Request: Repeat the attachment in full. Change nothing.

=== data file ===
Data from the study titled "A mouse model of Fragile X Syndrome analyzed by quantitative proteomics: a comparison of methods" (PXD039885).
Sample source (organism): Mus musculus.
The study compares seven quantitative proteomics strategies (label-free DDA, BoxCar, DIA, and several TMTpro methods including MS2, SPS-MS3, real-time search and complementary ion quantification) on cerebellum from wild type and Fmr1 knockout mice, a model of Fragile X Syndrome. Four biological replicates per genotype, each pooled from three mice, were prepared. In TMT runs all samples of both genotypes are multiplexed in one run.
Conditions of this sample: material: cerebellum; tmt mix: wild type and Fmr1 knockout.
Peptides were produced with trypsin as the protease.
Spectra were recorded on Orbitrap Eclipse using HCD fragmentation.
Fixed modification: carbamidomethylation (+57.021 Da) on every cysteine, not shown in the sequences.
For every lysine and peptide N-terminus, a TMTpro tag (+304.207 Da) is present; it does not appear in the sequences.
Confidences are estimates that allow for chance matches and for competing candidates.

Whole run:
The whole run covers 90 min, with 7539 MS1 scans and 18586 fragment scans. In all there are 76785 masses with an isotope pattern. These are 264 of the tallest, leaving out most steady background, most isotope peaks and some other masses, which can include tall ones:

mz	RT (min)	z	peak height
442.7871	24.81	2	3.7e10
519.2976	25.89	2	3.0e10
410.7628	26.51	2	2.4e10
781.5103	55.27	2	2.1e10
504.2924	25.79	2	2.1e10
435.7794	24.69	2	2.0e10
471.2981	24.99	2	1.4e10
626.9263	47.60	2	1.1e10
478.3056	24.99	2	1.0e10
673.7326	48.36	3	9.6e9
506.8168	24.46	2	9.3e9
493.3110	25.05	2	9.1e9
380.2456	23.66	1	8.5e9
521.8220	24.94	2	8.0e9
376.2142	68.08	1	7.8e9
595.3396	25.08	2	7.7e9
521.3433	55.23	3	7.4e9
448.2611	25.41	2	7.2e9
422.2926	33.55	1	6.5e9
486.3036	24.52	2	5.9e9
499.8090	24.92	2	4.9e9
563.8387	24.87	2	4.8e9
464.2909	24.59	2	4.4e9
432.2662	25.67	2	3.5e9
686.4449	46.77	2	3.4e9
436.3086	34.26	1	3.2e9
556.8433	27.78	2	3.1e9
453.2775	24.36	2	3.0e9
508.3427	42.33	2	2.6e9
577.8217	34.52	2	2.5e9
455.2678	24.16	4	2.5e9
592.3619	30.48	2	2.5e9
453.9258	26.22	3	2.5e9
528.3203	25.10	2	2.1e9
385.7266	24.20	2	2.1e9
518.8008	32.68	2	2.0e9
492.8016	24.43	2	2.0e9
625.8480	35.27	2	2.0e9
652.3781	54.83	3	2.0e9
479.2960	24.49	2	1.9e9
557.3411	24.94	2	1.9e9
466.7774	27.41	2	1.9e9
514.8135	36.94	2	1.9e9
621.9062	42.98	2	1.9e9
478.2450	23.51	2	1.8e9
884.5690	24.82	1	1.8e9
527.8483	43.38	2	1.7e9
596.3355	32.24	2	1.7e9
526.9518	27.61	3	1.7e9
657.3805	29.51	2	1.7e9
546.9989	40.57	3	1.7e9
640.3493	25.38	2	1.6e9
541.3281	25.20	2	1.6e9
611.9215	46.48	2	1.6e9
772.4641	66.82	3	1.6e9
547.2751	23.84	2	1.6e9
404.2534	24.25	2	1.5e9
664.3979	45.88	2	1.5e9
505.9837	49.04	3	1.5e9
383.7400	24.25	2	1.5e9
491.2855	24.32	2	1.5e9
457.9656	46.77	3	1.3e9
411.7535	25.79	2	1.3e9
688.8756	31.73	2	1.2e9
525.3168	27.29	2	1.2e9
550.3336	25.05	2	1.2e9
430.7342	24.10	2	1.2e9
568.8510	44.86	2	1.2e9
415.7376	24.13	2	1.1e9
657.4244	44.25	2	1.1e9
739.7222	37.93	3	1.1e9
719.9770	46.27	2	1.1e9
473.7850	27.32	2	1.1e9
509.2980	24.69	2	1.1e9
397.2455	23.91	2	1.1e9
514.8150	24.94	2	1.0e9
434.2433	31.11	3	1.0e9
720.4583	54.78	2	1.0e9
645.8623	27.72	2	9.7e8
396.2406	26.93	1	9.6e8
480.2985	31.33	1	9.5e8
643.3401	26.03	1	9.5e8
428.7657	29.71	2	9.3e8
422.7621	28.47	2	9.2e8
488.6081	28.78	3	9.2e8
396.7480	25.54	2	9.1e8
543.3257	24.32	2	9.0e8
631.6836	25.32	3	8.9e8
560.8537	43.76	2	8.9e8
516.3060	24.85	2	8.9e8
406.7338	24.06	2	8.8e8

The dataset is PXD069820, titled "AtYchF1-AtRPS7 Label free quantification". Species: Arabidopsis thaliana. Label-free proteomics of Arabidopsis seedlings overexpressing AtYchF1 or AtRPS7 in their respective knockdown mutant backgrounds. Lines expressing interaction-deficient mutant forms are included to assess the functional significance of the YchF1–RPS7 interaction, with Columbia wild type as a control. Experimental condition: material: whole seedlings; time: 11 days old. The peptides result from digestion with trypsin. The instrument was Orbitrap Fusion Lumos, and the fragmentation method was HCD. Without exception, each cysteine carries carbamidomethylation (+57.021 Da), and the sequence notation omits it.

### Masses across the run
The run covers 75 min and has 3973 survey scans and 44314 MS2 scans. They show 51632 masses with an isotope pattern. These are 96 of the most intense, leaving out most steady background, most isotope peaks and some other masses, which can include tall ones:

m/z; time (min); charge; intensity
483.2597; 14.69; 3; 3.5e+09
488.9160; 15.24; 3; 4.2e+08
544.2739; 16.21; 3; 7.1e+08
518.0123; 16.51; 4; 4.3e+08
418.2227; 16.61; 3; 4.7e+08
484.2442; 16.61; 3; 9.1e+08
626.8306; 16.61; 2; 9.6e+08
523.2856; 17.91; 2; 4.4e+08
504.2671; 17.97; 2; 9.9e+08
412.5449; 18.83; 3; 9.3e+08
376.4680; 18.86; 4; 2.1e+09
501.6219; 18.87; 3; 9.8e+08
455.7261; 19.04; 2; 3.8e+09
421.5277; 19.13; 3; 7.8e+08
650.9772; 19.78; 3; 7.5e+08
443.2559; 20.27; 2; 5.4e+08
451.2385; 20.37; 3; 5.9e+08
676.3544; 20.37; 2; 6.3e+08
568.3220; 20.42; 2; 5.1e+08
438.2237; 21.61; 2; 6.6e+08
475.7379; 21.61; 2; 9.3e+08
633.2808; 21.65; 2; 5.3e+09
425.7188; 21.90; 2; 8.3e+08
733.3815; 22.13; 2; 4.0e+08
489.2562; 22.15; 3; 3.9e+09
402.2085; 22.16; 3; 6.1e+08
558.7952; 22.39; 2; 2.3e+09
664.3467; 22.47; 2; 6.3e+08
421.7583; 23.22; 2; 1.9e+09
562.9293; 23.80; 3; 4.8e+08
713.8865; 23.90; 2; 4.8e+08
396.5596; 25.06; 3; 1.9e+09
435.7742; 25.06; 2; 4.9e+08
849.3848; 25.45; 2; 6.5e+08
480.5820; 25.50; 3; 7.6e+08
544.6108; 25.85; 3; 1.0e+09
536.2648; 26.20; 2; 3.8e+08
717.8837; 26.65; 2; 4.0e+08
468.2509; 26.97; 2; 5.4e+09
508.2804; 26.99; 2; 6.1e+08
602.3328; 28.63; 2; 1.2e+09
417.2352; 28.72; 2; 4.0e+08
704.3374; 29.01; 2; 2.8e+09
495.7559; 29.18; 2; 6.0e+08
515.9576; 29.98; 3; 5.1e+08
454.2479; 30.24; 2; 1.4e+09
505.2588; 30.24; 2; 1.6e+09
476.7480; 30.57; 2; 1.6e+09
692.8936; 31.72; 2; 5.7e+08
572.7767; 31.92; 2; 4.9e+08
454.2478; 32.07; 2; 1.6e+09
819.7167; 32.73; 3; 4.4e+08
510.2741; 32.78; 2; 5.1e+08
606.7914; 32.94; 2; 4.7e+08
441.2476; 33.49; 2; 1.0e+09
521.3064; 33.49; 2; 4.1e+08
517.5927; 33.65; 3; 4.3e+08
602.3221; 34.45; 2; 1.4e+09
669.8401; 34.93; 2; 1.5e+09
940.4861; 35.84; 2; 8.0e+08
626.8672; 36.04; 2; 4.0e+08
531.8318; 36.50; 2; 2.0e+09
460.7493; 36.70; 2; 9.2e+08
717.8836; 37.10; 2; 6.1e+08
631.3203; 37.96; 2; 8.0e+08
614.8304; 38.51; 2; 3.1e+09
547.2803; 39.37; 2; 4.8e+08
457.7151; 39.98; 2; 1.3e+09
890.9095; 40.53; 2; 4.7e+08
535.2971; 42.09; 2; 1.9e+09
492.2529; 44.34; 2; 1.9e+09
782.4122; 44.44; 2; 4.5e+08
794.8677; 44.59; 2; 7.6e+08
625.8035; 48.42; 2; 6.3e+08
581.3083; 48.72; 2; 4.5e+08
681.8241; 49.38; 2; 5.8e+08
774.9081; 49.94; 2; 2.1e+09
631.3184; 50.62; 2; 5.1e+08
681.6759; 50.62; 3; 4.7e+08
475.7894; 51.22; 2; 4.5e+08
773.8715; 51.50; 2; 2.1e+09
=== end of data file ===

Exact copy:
Data from the study titled "A mouse model of Fragile X Syndrome analyzed by quantitative proteomics: a comparison of methods" (PXD039885).
Sample source (organism): Mus musculus.
The study compares seven quantitative proteomics strategies (label-free DDA, BoxCar, DIA, and several TMTpro methods including MS2, SPS-MS3, real-time search and complementary ion quantification) on cerebellum from wild type and Fmr1 knockout mice, a model of Fragile X Syndrome. Four biological replicates per genotype, each pooled from three mice, were prepared. In TMT runs all samples of both genotypes are multiplexed in one run.
Conditions of this sample: material: cerebellum; tmt mix: wild type and Fmr1 knockout.
Peptides were produced with trypsin as the protease.
Spectra were recorded on Orbitrap Eclipse using HCD fragmentation.
Fixed modification: carbamidomethylation (+57.021 Da) on every cysteine, not shown in the sequences.
For every lysine and peptide N-terminus, a TMTpro tag (+304.207 Da) is present; it does not appear in the sequences.
Confidences are estimates that allow for chance matches and for competing candidates.

Whole run:
The whole run covers 90 min, with 7539 MS1 scans and 18586 fragment scans. In all there are 76785 masses with an isotope pattern. These are 264 of the tallest, leaving out most steady background, most isotope peaks and some other masses, which can include tall ones:

mz	RT (min)	z	peak height
442.7871	24.81	2	3.7e10
519.2976	25.89	2	3.0e10
410.7628	26.51	2	2.4e10
781.5103	55.27	2	2.1e10
504.2924	25.79	2	2.1e10
435.7794	24.69	2	2.0e10
471.2981	24.99	2	1.4e10
626.9263	47.60	2	1.1e10
478.3056	24.99	2	1.0e10
673.7326	48.36	3	9.6e9
506.8168	24.46	2	9.3e9
493.3110	25.05	2	9.1e9
380.2456	23.66	1	8.5e9
521.8220	24.94	2	8.0e9
376.2142	68.08	1	7.8e9
595.3396	25.08	2	7.7e9
521.3433	55.23	3	7.4e9
448.2611	25.41	2	7.2e9
422.2926	33.55	1	6.5e9
486.3036	24.52	2	5.9e9
499.8090	24.92	2	4.9e9
563.8387	24.87	2	4.8e9
464.2909	24.59	2	4.4e9
432.2662	25.67	2	3.5e9
686.4449	46.77	2	3.4e9
436.3086	34.26	1	3.2e9
556.8433	27.78	2	3.1e9
453.2775	24.36	2	3.0e9
508.3427	42.33	2	2.6e9
577.8217	34.52	2	2.5e9
455.2678	24.16	4	2.5e9
592.3619	30.48	2	2.5e9
453.9258	26.22	3	2.5e9
528.3203	25.10	2	2.1e9
385.7266	24.20	2	2.1e9
518.8008	32.68	2	2.0e9
492.8016	24.43	2	2.0e9
625.8480	35.27	2	2.0e9
652.3781	54.83	3	2.0e9
479.2960	24.49	2	1.9e9
557.3411	24.94	2	1.9e9
466.7774	27.41	2	1.9e9
514.8135	36.94	2	1.9e9
621.9062	42.98	2	1.9e9
478.2450	23.51	2	1.8e9
884.5690	24.82	1	1.8e9
527.8483	43.38	2	1.7e9
596.3355	32.24	2	1.7e9
526.9518	27.61	3	1.7e9
657.3805	29.51	2	1.7e9
546.9989	40.57	3	1.7e9
640.3493	25.38	2	1.6e9
541.3281	25.20	2	1.6e9
611.9215	46.48	2	1.6e9
772.4641	66.82	3	1.6e9
547.2751	23.84	2	1.6e9
404.2534	24.25	2	1.5e9
664.3979	45.88	2	1.5e9
505.9837	49.04	3	1.5e9
383.7400	24.25	2	1.5e9
491.2855	24.32	2	1.5e9
457.9656	46.77	3	1.3e9
411.7535	25.79	2	1.3e9
688.8756	31.73	2	1.2e9
525.3168	27.29	2	1.2e9
550.3336	25.05	2	1.2e9
430.7342	24.10	2	1.2e9
568.8510	44.86	2	1.2e9
415.7376	24.13	2	1.1e9
657.4244	44.25	2	1.1e9
739.7222	37.93	3	1.1e9
719.9770	46.27	2	1.1e9
473.7850	27.32	2	1.1e9
509.2980	24.69	2	1.1e9
397.2455	23.91	2	1.1e9
514.8150	24.94	2	1.0e9
434.2433	31.11	3	1.0e9
720.4583	54.78	2	1.0e9
645.8623	27.72	2	9.7e8
396.2406	26.93	1	9.6e8
480.2985	31.33	1	9.5e8
643.3401	26.03	1	9.5e8
428.7657	29.71	2	9.3e8
422.7621	28.47	2	9.2e8
488.6081	28.78	3	9.2e8
396.7480	25.54	2	9.1e8
543.3257	24.32	2	9.0e8
631.6836	25.32	3	8.9e8
560.8537	43.76	2	8.9e8
516.3060	24.85	2	8.9e8
406.7338	24.06	2	8.8e8

The dataset is PXD069820, titled "AtYchF1-AtRPS7 Label free quantification". Species: Arabidopsis thaliana. Label-free proteomics of Arabidopsis seedlings overexpressing AtYchF1 or AtRPS7 in their respective knockdown mutant backgrounds. Lines expressing interaction-deficient mutant forms are included to assess the functional significance of the YchF1–RPS7 interaction, with Columbia wild type as a control. Experimental condition: material: whole seedlings; time: 11 days old. The peptides result from digestion with trypsin. The instrument was Orbitrap Fusion Lumos, and the fragmentation method was HCD. Without exception, each cysteine carries carbamidomethylation (+57.021 Da), and the sequence notation omits it.

### Masses across the run
The run covers 75 min and has 3973 survey scans and 44314 MS2 scans. They show 51632 masses with an isotope pattern. These are 96 of the most intense, leaving out most steady background, most isotope peaks and some other masses, which can include tall ones:

m/z; time (min); charge; intensity
483.2597; 14.69; 3; 3.5e+09
488.9160; 15.24; 3; 4.2e+08
544.2739; 16.21; 3; 7.1e+08
518.0123; 16.51; 4; 4.3e+08
418.2227; 16.61; 3; 4.7e+08
484.2442; 16.61; 3; 9.1e+08
626.8306; 16.61; 2; 9.6e+08
523.2856; 17.91; 2; 4.4e+08
504.2671; 17.97; 2; 9.9e+08
412.5449; 18.83; 3; 9.3e+08
376.4680; 18.86; 4; 2.1e+09
501.6219; 18.87; 3; 9.8e+08
455.7261; 19.04; 2; 3.8e+09
421.5277; 19.13; 3; 7.8e+08
650.9772; 19.78; 3; 7.5e+08
443.2559; 20.27; 2; 5.4e+08
451.2385; 20.37; 3; 5.9e+08
676.3544; 20.37; 2; 6.3e+08
568.3220; 20.42; 2; 5.1e+08
438.2237; 21.61; 2; 6.6e+08
475.7379; 21.61; 2; 9.3e+08
633.2808; 21.65; 2; 5.3e+09
425.7188; 21.90; 2; 8.3e+08
733.3815; 22.13; 2; 4.0e+08
489.2562; 22.15; 3; 3.9e+09
402.2085; 22.16; 3; 6.1e+08
558.7952; 22.39; 2; 2.3e+09
664.3467; 22.47; 2; 6.3e+08
421.7583; 23.22; 2; 1.9e+09
562.9293; 23.80; 3; 4.8e+08
713.8865; 23.90; 2; 4.8e+08
396.5596; 25.06; 3; 1.9e+09
435.7742; 25.06; 2; 4.9e+08
849.3848; 25.45; 2; 6.5e+08
480.5820; 25.50; 3; 7.6e+08
544.6108; 25.85; 3; 1.0e+09
536.2648; 26.20; 2; 3.8e+08
717.8837; 26.65; 2; 4.0e+08
468.2509; 26.97; 2; 5.4e+09
508.2804; 26.99; 2; 6.1e+08
602.3328; 28.63; 2; 1.2e+09
417.2352; 28.72; 2; 4.0e+08
704.3374; 29.01; 2; 2.8e+09
495.7559; 29.18; 2; 6.0e+08
515.9576; 29.98; 3; 5.1e+08
454.2479; 30.24; 2; 1.4e+09
505.2588; 30.24; 2; 1.6e+09
476.7480; 30.57; 2; 1.6e+09
692.8936; 31.72; 2; 5.7e+08
572.7767; 31.92; 2; 4.9e+08
454.2478; 32.07; 2; 1.6e+09
819.7167; 32.73; 3; 4.4e+08
510.2741; 32.78; 2; 5.1e+08
606.7914; 32.94; 2; 4.7e+08
441.2476; 33.49; 2; 1.0e+09
521.3064; 33.49; 2; 4.1e+08
517.5927; 33.65; 3; 4.3e+08
602.3221; 34.45; 2; 1.4e+09
669.8401; 34.93; 2; 1.5e+09
940.4861; 35.84; 2; 8.0e+08
626.8672; 36.04; 2; 4.0e+08
531.8318; 36.50; 2; 2.0e+09
460.7493; 36.70; 2; 9.2e+08
717.8836; 37.10; 2; 6.1e+08
631.3203; 37.96; 2; 8.0e+08
614.8304; 38.51; 2; 3.1e+09
547.2803; 39.37; 2; 4.8e+08
457.7151; 39.98; 2; 1.3e+09
890.9095; 40.53; 2; 4.7e+08
535.2971; 42.09; 2; 1.9e+09
492.2529; 44.34; 2; 1.9e+09
782.4122; 44.44; 2; 4.5e+08
794.8677; 44.59; 2; 7.6e+08
625.8035; 48.42; 2; 6.3e+08
581.3083; 48.72; 2; 4.5e+08
681.8241; 49.38; 2; 5.8e+08
774.9081; 49.94; 2; 2.1e+09
631.3184; 50.62; 2; 5.1e+08
681.6759; 50.62; 3; 4.7e+08
475.7894; 51.22; 2; 4.5e+08
773.8715; 51.50; 2; 2.1e+09